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Pak J Physiol 2011;7(2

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ORIGINAL ARTICLE

ECG PATTERN IN PAEDIATRIC POPULATION OF WESTERN RAJASTHAN
Surendra Parihar, ND Soni, Raghuveer Choudhary, VK Chawla, Jayant Kumar, Kamala Choudhary
Department of Physiology, Dr. S. N. Medical College, Jodhpur India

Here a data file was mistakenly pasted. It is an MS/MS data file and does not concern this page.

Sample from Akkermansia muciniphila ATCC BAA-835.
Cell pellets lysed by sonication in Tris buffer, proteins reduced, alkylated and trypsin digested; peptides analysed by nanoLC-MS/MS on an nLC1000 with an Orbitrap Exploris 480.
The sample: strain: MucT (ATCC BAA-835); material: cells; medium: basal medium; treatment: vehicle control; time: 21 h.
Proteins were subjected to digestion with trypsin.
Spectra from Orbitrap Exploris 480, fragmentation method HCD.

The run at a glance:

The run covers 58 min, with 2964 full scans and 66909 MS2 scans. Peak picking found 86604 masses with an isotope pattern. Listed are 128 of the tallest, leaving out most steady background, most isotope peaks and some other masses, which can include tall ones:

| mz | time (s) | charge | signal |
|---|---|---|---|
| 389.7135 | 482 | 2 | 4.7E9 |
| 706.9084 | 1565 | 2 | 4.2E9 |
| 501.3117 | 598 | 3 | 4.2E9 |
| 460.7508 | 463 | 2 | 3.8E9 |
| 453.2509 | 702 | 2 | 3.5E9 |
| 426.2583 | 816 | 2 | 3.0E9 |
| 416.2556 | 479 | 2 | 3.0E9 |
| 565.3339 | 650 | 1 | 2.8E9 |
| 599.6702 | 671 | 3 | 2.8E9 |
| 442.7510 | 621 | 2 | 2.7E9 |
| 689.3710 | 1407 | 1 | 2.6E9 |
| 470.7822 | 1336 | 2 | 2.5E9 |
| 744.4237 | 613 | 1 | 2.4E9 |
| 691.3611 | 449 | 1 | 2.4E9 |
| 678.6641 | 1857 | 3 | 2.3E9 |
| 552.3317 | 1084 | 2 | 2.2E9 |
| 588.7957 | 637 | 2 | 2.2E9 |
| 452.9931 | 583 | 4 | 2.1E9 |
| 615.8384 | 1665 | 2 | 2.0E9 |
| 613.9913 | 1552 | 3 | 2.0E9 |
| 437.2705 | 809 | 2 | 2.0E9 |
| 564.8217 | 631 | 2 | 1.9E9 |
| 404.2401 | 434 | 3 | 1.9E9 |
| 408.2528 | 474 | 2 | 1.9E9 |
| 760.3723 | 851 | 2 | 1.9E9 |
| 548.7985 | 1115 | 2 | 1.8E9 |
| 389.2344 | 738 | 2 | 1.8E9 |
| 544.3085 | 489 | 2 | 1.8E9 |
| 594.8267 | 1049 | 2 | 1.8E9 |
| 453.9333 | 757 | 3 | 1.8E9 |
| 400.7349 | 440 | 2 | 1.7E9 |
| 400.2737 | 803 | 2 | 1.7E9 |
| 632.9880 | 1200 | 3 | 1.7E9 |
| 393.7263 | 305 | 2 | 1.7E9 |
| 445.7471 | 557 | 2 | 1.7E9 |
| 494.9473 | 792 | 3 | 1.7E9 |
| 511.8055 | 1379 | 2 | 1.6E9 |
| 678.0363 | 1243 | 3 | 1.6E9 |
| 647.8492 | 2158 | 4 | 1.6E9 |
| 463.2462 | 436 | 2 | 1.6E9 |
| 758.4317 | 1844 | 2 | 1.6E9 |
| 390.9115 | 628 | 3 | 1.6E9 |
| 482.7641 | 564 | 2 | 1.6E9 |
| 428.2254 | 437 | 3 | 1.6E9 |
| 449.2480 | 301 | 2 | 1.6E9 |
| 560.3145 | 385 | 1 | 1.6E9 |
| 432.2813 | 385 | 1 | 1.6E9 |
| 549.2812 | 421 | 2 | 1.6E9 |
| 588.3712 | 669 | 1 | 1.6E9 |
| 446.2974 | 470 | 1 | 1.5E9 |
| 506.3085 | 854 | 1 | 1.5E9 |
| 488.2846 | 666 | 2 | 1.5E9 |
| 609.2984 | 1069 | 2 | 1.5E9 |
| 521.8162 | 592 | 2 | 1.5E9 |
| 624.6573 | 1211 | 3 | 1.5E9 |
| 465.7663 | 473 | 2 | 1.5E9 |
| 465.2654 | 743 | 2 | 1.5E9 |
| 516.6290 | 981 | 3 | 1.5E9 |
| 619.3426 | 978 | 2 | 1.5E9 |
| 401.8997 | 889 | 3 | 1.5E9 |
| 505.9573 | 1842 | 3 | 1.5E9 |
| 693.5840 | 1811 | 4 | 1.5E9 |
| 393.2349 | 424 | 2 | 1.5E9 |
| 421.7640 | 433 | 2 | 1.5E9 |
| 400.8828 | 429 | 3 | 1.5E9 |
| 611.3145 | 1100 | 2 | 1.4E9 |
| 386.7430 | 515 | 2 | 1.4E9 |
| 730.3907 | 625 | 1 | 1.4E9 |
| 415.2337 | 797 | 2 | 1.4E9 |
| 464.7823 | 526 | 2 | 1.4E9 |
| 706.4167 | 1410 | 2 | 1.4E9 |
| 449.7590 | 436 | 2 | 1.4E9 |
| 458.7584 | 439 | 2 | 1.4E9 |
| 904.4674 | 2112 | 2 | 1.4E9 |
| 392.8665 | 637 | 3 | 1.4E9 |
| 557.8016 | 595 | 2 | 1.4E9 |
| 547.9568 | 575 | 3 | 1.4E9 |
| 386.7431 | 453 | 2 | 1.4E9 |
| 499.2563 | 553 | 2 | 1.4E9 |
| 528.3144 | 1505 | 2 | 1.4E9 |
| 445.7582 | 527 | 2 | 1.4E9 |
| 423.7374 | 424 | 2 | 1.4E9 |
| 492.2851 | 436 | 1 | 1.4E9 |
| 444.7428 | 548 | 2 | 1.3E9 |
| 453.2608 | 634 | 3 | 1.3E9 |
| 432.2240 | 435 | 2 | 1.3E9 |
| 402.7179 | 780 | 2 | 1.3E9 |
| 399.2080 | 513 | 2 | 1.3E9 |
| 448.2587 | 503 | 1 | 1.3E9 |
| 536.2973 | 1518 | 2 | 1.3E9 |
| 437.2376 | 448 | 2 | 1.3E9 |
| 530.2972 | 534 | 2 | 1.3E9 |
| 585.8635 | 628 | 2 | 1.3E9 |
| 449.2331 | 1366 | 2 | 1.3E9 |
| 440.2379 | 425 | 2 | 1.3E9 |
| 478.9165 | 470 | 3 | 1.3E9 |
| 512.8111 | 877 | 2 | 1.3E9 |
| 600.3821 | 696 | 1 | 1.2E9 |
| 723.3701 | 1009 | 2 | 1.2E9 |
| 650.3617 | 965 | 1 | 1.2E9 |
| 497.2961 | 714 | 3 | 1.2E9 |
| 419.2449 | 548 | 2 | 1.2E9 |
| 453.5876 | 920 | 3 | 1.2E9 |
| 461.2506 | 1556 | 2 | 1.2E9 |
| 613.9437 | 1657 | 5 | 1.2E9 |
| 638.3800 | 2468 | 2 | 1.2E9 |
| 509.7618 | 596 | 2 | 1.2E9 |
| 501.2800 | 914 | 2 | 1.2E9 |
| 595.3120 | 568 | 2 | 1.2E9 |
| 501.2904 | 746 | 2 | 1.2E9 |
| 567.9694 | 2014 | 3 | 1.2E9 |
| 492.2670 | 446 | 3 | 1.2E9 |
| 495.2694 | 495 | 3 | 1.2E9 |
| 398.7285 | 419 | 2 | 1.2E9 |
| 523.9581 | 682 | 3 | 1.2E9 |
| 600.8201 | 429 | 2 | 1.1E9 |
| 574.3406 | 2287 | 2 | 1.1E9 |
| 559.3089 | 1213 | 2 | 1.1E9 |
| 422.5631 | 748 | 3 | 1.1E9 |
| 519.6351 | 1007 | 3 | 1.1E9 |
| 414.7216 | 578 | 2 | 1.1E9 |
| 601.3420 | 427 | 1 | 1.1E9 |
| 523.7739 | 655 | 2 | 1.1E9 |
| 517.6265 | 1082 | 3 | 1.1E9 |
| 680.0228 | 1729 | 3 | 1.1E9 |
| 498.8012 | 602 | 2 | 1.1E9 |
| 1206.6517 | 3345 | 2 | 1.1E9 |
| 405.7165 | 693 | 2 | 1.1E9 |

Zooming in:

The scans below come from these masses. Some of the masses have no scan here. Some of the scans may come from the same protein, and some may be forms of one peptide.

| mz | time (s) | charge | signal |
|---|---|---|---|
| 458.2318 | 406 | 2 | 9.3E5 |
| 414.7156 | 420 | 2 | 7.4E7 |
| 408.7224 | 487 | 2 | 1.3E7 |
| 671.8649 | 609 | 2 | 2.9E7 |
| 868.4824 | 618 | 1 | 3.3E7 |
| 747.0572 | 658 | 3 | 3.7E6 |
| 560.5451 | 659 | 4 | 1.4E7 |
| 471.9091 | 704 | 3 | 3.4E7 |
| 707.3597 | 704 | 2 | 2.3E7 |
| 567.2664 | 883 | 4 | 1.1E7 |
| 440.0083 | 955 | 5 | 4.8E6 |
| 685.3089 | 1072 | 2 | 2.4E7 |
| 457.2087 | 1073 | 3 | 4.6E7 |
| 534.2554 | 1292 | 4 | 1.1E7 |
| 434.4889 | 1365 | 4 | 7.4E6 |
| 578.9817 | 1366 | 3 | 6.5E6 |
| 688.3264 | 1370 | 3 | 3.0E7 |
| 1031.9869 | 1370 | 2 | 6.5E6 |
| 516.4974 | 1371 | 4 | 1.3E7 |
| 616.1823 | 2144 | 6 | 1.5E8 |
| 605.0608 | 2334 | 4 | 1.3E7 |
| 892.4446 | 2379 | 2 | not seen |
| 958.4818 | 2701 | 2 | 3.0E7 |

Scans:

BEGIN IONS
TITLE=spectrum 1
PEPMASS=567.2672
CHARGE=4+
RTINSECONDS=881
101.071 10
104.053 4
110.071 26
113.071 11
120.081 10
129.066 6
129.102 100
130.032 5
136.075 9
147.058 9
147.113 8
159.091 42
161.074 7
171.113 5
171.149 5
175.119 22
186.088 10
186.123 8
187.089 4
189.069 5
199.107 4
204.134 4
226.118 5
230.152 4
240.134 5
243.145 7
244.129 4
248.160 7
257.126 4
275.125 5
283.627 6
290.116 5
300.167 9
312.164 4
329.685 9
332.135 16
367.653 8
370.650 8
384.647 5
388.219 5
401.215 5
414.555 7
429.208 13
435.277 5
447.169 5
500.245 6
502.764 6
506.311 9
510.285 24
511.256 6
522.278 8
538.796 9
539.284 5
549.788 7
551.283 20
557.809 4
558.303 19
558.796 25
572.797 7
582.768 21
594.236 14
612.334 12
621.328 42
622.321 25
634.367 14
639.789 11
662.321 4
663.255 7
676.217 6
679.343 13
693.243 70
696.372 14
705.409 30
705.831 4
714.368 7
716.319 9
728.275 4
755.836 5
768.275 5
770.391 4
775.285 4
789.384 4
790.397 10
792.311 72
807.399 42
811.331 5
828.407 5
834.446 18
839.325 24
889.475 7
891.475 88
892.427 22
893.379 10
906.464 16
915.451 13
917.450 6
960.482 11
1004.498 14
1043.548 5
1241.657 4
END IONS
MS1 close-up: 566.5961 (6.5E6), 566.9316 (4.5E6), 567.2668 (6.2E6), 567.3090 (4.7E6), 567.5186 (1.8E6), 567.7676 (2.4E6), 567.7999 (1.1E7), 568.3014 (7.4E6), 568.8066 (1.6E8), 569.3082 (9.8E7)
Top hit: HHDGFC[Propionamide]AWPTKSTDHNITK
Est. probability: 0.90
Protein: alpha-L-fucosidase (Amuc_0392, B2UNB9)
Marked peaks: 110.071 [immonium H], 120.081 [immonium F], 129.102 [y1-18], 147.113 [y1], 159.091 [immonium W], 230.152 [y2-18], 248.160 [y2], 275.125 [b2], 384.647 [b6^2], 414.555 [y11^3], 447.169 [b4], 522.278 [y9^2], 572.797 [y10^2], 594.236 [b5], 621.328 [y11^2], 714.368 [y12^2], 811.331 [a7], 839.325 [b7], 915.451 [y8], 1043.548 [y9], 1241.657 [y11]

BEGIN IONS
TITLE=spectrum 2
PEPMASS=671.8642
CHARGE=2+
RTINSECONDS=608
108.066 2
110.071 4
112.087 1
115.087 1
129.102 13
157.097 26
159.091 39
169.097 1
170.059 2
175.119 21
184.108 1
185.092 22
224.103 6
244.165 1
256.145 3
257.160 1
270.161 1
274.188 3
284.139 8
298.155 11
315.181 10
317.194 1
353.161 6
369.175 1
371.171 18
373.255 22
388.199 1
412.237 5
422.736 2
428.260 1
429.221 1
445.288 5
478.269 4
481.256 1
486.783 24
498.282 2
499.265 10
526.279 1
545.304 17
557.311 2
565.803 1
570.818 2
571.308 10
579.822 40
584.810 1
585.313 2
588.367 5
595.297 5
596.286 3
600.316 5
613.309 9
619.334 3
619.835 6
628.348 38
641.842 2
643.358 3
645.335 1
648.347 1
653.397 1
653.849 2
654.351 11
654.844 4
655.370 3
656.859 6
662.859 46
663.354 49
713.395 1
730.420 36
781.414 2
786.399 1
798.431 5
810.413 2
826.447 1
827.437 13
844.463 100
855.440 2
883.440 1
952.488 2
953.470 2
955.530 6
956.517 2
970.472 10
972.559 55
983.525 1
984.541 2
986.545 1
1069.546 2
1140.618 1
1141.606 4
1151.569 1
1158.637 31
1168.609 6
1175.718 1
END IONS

Background: The ECG pattern in paediatric population varies with age and sex. The majority of changes occur during the first year of life due to changes in cardiac anatomy and haemodynamics soon after birth, as a result of the cessation of placental circulation and establishing cardiopulmonary circulation. Therefore the majority of normal adult values cannot be used in the newborn. Methods: This study was carried out in 200 children, with equal males and females, divided into 5 age groups from 0–14 years. Single chest lead ECG machine with standard setting (10 mm/mV. with a standard paper speed of 25 mm/sec.) was used in the study for recording of ECG. The electrocardiogram was recorded in all 12 leads and carefully interpreted for heart rate, rhythm, intervals and duration for evaluation of developmental, age and sex related changes. Results: The heart rate was increased in first 1–2 month of age and then in the following 6 months it remained stable and then slowly declined after 1 year of age. Heart rate attained adult value at the 12–14 years of age. The PR interval correlated with heart rate and with age. PR interval progressively and significantly increased with age and decreased with heart rate up to 4 year of age. Duration of QRS increased with age; in new born infants ranging from (37–80 ms) and 75 ms at the age of 6–14 years. Mean QRS duration was greater for boys than for girls in most age groups, but the difference in upper limits of normal was small, ranging from 2 to 7 ms. Mean value of QTc interval was not significantly changed with age as compared to heart rate. We found an upper limit of the normal QTc interval as 523 ms which is higher than the commonly used criterion of 440 ms. Significant gender differences were demonstrated for amplitude and QRS duration. Conclusion: Normal limits of many ECG measurements in our study were different from those reported earlier. These findings are clinically significant and suggest that diagnostic criteria for the paediatric ECG should be adjusted. These gender specific ECG parameters are useful for the interpretation of paediatrics ECG. Keywords: ECG patterns, paediatric age, Western Rajasthan